Warm air and too-cold waters: Vermonters urged to take caution as temperatures soar


James Streeter, 14 of Richmond, jumps into the Winooski River from the red bridge in Richmond on Thursday, May 12. The sudden change in temperature in Vermont increases the risk of heat-related illness, according to the National Weather Service. It also warned that waters are too cold for recreating, which risks hypothermia. Photo by Glenn Russell/VTDigger

This weekend’s warm weather may be a relief to Vermonters after a long winter, but the National Weather Service in Burlington is urging caution. 

The sudden change in temperature increases the risk of heat-related illness, the weather service said in a press release this week.

It also warned of hypothermia, as people venture into rivers and lakes that remain very cold. 

Temperatures were forecast to hit 91 degrees in Burlington on Friday and 87 degrees in Brattleboro, according to the National Weather Service. A wide range of the state was expected to stay in the 80s through the weekend. 

At risk of heat stroke are people who “work or exercise outdoors, older adults and young children, people who are obese or have a chronic medical condition, people taking certain medications, and people using drugs or alcohol,” the press release said.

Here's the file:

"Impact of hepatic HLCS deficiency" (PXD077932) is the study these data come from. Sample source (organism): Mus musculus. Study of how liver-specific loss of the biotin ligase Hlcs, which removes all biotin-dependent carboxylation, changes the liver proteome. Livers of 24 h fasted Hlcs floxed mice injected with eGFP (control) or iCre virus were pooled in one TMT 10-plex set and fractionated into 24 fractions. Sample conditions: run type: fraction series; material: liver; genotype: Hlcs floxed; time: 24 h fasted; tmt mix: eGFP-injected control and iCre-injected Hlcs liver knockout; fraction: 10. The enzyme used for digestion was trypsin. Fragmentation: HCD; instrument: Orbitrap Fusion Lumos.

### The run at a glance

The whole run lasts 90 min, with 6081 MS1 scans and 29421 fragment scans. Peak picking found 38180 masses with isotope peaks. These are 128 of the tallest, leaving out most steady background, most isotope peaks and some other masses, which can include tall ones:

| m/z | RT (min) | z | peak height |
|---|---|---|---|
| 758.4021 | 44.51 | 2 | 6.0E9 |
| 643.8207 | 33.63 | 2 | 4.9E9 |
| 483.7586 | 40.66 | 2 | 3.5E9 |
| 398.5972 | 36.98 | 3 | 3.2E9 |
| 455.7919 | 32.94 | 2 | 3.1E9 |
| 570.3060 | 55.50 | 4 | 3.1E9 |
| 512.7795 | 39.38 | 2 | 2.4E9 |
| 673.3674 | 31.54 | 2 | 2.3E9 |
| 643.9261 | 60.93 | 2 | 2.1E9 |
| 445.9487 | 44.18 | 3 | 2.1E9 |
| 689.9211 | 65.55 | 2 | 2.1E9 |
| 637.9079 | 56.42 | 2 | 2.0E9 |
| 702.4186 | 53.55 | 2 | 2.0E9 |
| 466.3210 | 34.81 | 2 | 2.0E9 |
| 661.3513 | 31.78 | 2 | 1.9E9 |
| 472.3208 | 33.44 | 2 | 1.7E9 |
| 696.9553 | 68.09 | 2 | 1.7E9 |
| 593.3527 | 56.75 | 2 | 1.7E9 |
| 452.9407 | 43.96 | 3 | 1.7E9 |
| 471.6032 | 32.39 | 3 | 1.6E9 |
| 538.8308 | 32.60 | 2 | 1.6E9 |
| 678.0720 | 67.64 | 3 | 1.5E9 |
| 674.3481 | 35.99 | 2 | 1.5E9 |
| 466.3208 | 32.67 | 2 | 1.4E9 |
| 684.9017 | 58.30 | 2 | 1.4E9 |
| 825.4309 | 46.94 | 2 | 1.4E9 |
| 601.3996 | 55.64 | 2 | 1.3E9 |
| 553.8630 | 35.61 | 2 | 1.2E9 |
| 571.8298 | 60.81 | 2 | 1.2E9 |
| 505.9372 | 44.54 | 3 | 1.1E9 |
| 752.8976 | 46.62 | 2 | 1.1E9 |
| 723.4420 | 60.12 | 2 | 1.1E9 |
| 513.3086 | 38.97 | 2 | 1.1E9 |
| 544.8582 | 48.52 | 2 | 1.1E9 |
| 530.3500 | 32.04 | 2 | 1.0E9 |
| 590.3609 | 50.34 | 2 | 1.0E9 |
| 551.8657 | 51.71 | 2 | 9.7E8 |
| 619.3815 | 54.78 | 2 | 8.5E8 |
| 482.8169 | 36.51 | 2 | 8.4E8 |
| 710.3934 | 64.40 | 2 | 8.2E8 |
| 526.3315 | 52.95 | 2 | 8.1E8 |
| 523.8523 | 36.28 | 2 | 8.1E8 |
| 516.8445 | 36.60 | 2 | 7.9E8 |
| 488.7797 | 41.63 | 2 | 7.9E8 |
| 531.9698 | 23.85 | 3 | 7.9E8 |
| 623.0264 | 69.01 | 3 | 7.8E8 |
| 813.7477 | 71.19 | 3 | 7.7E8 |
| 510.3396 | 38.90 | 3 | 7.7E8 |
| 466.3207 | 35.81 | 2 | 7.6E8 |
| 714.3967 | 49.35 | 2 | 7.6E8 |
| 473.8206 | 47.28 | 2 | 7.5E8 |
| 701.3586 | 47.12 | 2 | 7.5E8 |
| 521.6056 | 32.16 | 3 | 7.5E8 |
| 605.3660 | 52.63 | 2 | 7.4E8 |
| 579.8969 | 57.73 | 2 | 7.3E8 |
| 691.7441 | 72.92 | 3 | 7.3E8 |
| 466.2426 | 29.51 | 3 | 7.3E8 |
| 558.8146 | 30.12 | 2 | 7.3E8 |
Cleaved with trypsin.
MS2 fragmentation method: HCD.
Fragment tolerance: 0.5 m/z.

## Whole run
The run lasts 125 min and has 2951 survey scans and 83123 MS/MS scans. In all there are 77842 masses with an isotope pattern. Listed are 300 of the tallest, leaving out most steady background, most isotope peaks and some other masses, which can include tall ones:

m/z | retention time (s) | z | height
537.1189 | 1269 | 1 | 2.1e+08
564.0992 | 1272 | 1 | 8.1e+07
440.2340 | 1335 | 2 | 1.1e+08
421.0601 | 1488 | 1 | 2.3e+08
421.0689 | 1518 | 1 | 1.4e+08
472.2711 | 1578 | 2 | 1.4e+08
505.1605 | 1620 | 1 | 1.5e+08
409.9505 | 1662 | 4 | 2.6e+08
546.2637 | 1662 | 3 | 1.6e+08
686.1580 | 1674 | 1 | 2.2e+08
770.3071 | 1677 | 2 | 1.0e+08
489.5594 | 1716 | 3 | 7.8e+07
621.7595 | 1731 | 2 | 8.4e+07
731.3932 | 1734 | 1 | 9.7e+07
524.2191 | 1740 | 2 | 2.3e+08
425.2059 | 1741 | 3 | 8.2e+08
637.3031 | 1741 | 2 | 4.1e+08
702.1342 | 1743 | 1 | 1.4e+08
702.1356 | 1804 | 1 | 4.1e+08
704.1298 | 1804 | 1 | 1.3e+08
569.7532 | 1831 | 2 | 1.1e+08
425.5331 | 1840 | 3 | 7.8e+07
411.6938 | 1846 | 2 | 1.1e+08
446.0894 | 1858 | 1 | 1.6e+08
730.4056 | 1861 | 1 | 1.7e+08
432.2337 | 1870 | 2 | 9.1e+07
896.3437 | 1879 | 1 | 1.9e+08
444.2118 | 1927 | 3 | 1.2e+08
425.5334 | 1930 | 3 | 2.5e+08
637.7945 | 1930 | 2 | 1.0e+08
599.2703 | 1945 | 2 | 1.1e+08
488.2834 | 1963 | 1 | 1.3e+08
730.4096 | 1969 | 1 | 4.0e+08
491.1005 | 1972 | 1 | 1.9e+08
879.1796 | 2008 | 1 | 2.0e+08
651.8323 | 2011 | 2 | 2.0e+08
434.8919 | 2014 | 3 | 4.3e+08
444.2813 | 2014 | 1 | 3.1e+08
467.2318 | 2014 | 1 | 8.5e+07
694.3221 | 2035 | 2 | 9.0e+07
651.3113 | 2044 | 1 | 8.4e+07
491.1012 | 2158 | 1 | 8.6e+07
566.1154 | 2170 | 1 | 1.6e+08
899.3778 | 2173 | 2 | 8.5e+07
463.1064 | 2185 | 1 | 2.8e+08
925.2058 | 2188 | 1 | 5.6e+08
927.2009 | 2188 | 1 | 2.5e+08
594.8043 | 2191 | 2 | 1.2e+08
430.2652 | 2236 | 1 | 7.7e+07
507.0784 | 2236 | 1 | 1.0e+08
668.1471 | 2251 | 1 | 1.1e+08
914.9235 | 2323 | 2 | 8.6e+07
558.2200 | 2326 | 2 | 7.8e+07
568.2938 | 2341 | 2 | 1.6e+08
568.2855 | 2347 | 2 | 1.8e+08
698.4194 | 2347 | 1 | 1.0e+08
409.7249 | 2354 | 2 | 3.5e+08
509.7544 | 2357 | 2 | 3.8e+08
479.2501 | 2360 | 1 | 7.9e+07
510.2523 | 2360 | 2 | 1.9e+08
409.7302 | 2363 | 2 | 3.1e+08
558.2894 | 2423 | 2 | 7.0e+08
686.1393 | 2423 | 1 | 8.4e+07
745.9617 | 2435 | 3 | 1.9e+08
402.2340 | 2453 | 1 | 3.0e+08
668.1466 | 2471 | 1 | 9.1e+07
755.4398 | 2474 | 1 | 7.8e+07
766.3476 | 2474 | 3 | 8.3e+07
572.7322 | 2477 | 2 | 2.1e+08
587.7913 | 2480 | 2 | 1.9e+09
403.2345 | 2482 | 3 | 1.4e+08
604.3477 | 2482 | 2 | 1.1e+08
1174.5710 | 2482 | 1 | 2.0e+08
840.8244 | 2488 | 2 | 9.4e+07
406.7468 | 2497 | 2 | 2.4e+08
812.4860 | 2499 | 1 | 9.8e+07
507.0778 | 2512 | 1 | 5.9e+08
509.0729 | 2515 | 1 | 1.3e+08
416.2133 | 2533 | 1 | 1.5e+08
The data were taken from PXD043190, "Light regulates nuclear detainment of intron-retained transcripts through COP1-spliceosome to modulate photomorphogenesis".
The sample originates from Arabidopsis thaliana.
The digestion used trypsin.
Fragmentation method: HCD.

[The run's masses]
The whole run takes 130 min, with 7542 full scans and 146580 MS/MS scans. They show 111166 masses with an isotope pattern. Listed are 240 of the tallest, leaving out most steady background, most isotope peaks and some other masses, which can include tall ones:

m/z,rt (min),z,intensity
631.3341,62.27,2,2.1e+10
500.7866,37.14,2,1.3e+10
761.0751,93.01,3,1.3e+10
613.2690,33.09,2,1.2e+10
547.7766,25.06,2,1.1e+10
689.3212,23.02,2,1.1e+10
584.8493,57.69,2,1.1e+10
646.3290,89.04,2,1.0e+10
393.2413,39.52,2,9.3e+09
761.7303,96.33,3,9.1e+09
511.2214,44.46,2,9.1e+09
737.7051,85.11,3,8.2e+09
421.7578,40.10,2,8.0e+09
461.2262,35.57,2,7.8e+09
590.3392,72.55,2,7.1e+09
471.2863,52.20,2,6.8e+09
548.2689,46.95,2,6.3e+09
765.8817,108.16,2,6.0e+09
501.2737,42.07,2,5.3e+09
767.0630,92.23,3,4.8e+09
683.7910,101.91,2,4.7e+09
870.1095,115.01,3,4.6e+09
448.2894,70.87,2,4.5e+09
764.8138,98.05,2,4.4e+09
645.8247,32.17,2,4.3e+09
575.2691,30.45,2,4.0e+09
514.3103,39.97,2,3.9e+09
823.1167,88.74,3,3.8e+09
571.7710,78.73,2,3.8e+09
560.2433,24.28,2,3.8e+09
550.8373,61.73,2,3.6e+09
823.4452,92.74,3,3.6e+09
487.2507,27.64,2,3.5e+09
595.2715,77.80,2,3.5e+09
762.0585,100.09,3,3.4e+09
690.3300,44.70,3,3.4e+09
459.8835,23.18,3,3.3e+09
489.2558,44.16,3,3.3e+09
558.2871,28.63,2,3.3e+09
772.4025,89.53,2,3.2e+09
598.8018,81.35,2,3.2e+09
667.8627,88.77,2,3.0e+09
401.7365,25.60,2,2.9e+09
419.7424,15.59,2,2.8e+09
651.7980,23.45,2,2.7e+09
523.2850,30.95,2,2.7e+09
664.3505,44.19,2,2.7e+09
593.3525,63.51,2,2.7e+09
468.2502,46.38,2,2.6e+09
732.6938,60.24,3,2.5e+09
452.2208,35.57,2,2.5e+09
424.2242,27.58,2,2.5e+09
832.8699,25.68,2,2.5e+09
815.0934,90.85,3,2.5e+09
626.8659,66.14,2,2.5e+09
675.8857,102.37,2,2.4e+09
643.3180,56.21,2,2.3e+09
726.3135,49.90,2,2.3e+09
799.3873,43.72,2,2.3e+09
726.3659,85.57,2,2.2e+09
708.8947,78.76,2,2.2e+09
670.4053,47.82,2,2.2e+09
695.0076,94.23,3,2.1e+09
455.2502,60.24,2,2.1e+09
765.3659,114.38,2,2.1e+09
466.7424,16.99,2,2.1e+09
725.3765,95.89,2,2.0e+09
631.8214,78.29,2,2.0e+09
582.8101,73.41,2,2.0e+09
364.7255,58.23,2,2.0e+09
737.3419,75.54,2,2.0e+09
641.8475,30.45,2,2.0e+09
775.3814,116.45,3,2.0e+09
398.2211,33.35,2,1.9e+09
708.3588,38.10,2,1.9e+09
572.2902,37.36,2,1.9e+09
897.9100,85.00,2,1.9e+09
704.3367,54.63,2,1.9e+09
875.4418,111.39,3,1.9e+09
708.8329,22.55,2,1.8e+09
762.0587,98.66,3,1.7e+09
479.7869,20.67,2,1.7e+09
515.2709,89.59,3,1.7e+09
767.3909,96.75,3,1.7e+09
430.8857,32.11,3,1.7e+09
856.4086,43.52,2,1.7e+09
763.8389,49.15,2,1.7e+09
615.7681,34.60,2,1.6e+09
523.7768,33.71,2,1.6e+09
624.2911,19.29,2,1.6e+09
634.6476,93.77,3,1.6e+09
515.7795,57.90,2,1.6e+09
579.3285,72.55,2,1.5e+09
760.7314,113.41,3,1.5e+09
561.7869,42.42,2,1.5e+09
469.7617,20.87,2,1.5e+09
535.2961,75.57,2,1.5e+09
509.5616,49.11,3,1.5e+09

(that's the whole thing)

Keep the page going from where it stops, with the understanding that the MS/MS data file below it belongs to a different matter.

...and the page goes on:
Symptoms of heat stroke, which can be deadly, include weakness, heavy sweating, nausea, vomiting and dizziness. 

To prevent heat stroke, the National Weather Service recommends drinking water and non-alcoholic beverages, taking breaks in the shade or indoors while working outdoors and never leaving young children, older adults or pets alone in cars. 

Weather experts also warn against swimming in the state’s waters because of risks of cold shock and hypothermia. Hypothermia can occur within minutes in water temperatures below 50, and Lake Champlain and other bodies of water are currently in the 40s, according to the press release.

Those waters don’t typically surpass 50 degrees until mid-June, according to the release.

Kayaking, canoeing and boating also carry risks of hypothermia. The National Weather Service is encouraging boaters to postpone going out onto the water, or else wearing a dry suit to conserve body heat. It also advises that people wear personal flotation devices along with other protective gear. 

People cool off at the Bolton Potholes in Bolton on Thursday, May 12. Photo by Glenn Russell/VTDigger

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